can I prep for a 10K in five weeks?
beginner runner
general running tips
tips for race day
posted by LobsterMitten at 10:11 PM on April 21, 2007 [3 favorites]


Yes, walking is a good idea or run slow. You will end up walking anyhow. It's too late to train.
posted by lee at 10:55 PM on April 21, 2007


It is possible to go from zero to superhero.

But not in a week.
posted by jayder at 11:17 PM on April 21, 2007


please please don't underestimate the injury potential of running, even at slow speeds.
posted by bread-eater at 11:22 PM on April 21, 2007


I asked a question quite like this, only it was 8.3 miles and had a 1000 foot elevation gain in the first 6 miles and a drop of equal distance in the last 2. I ran it in 1:29.?? about 11 minute miles. I only trained a few times leading up to it... but i DID walk maybe 2 miles of it off and on (mostly the steepest parts) I was in mild discomfort but not to bad for a day or two. I was quite proud! I plan to run the race next year... its called 8 tuff miles and is on St. John in the Virgin Islands.
posted by crewshell at 11:50 PM on April 21, 2007


I'm going to go out on a limb here and say do it. You don't say how old you are or give specifics on your health but I tend to think that if you really shouldn't do it you would damn well know that. 10k is only just over 6 miles. That isn't real far. Just jog it. Take it real easy. And, you know what, if it starts to feel bad (like you know, you should stop and all) here's what you do, you stop. No shame in that. Give it a go, why not?
posted by fieldtrip at 11:54 PM on April 21, 2007


http://ask.metafilter.com/55636/Help-me-prepare-for-a-foot-race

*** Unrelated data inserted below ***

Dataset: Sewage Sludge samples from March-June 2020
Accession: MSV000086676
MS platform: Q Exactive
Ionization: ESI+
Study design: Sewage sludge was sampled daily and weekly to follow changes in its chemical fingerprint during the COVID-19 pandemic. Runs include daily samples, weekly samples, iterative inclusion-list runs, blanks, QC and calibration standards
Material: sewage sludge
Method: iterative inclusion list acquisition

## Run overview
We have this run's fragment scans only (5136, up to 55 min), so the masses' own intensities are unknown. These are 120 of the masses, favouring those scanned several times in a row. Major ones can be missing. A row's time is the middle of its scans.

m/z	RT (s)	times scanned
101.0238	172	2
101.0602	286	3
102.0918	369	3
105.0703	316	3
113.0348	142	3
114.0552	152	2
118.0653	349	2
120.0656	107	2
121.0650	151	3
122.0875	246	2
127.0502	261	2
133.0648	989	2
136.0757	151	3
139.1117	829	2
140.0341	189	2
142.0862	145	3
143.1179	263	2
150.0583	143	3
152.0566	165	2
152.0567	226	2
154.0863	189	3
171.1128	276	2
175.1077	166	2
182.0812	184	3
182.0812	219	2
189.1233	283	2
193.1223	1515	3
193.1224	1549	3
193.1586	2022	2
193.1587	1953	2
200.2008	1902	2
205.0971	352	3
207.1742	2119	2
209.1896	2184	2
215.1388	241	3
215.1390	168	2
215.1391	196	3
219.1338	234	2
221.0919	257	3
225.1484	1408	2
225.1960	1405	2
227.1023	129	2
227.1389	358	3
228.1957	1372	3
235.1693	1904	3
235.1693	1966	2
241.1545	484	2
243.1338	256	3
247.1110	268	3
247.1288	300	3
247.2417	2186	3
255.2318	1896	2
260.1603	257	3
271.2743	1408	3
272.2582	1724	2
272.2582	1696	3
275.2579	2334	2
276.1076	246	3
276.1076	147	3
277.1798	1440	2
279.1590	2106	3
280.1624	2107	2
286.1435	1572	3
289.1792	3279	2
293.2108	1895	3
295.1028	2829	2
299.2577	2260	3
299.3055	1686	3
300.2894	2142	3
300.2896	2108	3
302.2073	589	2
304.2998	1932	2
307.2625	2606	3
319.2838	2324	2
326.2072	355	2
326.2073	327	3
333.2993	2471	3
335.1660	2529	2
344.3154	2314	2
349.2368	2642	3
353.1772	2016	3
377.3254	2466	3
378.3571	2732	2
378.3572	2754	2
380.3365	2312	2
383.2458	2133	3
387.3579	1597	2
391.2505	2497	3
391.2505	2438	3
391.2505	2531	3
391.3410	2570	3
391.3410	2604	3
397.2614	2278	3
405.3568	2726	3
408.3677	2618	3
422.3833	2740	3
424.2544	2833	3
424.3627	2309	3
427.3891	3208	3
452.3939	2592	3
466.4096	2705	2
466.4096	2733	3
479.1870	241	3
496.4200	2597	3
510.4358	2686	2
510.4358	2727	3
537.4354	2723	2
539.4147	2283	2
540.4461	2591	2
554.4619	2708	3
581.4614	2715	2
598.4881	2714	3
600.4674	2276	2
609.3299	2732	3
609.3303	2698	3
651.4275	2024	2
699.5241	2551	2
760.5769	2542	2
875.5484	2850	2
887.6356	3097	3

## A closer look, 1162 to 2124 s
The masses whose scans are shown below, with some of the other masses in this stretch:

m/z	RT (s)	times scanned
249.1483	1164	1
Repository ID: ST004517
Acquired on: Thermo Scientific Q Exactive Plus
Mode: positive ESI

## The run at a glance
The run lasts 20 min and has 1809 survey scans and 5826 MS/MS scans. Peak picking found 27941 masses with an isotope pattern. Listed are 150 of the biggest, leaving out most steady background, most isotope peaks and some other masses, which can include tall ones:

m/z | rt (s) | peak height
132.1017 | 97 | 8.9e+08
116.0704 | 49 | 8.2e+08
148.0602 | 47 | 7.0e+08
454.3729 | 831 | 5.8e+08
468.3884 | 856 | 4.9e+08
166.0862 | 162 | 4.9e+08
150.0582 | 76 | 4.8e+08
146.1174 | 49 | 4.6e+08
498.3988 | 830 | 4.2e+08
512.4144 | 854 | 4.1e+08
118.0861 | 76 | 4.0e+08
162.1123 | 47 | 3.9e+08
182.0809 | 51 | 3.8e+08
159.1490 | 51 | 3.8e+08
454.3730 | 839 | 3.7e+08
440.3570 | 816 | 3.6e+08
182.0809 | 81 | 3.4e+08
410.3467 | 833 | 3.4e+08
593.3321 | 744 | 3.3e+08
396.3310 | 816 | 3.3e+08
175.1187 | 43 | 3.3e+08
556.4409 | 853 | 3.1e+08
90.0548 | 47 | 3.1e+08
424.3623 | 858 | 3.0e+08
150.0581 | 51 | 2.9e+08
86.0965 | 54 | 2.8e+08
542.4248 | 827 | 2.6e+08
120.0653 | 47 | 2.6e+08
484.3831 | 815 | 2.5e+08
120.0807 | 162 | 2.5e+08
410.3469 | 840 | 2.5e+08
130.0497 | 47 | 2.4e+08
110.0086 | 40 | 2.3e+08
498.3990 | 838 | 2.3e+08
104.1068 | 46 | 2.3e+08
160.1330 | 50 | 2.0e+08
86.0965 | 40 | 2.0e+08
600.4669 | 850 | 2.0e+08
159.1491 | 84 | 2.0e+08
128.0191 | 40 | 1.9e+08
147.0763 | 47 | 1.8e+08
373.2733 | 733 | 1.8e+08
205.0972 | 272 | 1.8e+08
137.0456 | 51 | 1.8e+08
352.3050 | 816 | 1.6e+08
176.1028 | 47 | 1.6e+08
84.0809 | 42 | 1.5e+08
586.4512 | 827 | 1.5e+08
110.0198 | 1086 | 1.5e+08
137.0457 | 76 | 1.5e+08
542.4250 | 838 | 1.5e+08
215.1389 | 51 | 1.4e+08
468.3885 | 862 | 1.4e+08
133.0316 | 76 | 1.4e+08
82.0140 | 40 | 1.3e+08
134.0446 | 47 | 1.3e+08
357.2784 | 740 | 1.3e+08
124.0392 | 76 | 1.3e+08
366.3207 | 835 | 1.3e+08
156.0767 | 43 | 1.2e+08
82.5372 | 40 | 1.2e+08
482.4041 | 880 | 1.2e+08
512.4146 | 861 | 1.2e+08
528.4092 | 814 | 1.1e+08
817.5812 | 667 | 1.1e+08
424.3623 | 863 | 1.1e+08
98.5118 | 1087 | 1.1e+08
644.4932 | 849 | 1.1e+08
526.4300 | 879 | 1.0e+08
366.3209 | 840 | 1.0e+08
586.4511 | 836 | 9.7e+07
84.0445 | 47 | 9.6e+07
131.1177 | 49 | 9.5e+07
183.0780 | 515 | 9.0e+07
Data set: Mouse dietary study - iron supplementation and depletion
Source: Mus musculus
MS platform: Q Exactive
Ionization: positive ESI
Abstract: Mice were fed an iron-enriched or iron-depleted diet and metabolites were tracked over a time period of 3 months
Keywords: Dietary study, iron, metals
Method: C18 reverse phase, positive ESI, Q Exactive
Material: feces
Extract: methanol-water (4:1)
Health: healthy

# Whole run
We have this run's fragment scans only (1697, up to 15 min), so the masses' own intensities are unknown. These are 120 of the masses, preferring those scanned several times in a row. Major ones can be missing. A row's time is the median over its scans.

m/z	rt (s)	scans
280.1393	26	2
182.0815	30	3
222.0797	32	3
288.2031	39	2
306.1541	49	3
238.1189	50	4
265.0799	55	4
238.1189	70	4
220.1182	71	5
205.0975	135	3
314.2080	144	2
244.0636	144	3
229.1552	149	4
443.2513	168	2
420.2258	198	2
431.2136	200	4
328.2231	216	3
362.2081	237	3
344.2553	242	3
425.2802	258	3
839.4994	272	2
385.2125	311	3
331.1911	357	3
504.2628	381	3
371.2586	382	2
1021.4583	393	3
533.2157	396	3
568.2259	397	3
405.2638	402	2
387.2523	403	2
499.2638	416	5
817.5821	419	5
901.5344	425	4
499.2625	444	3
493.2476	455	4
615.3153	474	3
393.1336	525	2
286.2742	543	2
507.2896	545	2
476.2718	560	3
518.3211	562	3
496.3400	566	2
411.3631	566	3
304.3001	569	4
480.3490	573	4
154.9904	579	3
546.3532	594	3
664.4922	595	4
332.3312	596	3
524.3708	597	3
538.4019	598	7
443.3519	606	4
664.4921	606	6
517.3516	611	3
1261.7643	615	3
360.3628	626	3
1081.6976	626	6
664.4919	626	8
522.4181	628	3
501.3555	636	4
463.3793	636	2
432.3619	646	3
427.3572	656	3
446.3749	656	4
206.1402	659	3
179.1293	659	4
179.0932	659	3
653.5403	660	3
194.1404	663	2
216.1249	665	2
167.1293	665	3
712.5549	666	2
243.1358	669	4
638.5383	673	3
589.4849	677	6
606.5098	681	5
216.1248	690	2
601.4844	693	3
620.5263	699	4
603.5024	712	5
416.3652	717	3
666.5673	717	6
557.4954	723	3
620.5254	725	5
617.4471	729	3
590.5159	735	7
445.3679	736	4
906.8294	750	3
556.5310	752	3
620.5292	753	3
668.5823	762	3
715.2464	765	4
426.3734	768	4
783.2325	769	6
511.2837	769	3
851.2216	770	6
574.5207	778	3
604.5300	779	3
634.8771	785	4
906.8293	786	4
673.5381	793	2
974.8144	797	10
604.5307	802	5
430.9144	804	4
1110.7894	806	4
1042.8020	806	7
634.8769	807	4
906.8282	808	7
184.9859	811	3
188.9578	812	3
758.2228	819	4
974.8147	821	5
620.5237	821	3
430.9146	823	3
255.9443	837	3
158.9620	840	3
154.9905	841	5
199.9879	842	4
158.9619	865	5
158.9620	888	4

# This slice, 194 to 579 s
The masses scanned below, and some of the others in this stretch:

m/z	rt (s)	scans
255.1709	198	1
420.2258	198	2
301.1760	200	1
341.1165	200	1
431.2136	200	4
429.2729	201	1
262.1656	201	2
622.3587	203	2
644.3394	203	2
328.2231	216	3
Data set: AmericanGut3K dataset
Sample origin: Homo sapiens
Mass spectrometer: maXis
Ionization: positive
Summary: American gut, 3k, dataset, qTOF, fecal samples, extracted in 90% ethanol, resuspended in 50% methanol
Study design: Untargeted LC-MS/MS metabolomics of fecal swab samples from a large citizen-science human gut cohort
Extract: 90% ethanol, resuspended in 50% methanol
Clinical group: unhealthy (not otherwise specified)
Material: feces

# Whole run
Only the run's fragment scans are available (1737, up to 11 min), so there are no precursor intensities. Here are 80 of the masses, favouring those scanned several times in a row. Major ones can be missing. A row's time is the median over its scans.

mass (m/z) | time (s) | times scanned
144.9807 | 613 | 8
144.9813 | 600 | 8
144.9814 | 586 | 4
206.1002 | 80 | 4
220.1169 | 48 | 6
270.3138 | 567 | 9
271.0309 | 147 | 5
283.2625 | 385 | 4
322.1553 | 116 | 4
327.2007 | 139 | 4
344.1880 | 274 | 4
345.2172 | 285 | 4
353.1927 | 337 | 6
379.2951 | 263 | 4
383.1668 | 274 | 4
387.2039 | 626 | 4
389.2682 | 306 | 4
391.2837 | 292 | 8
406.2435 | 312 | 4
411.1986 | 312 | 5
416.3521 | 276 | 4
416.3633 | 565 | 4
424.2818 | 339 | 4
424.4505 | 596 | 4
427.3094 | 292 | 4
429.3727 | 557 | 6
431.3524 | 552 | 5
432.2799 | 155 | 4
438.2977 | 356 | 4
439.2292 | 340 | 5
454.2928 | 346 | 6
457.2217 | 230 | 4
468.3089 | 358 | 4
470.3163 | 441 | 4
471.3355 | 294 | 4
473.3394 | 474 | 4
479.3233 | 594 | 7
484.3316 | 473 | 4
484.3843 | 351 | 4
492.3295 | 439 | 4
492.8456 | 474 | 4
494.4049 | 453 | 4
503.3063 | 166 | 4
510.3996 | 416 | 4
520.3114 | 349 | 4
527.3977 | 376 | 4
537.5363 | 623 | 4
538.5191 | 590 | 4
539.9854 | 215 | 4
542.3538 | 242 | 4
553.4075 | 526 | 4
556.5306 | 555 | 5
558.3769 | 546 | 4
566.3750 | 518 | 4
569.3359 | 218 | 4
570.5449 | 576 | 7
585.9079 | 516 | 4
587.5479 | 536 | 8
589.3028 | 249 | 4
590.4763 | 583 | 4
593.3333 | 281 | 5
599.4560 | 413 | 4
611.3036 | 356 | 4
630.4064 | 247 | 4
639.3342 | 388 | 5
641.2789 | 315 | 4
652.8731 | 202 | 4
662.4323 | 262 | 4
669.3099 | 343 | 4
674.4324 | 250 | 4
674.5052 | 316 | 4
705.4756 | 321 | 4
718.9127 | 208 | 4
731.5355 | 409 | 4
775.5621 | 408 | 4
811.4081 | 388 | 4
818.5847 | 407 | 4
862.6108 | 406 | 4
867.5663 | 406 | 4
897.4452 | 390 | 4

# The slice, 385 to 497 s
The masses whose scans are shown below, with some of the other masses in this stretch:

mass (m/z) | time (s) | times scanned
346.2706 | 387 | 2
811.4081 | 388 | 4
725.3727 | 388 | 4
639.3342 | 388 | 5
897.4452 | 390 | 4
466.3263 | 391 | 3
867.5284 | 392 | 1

posted by crewshell at 12:09 AM on April 22, 2007


you will probably hurt yourself, but for what it's worth, I once ran a marathon after a week of training, which mostly consisted of me not smoking cigarettes for a week.

I actually managed to train just ENOUGH to pull a tendon before the actual marathon day, but I'm an asshole so I ran it anyways. My friend and I both finished, but it took us six and a half hours. I was 26 at the time, and my friend was 30.

I had some running experience, but nothing formal or serious. At the time, I was probably able to punch a consistent 8-9 minute mile without any trouble, and a few years before that (when I was running more than swimming), I probably was able to do 7 minute miles pretty consistently. So yes, we finished a marathon with zero training without ever having been some sort of running superstars.

That said, we were both hurting pretty badly after the race. My friend had a blister whose circumference was probably about the size of your fist (he actually didn't even own running shoes OR clothes until that week), and I had enough serious chafe (I threw some lube down before we started but probably sweated it off before the third mile) that I walked funny for a week.

But hey, we ran a marathon. Not well, and not quickly, but we did it. I imagine you will easily be able to finish a 10k if you can run a couple miles without feeling like you are going to die and are in otherwise good health. Setting out to run the whole thing may be unrealistic, but unless you've got some sort of heart condition I don't doubt that you'll survive the experience and be feeling fine within a few days (if you feel poorly at all).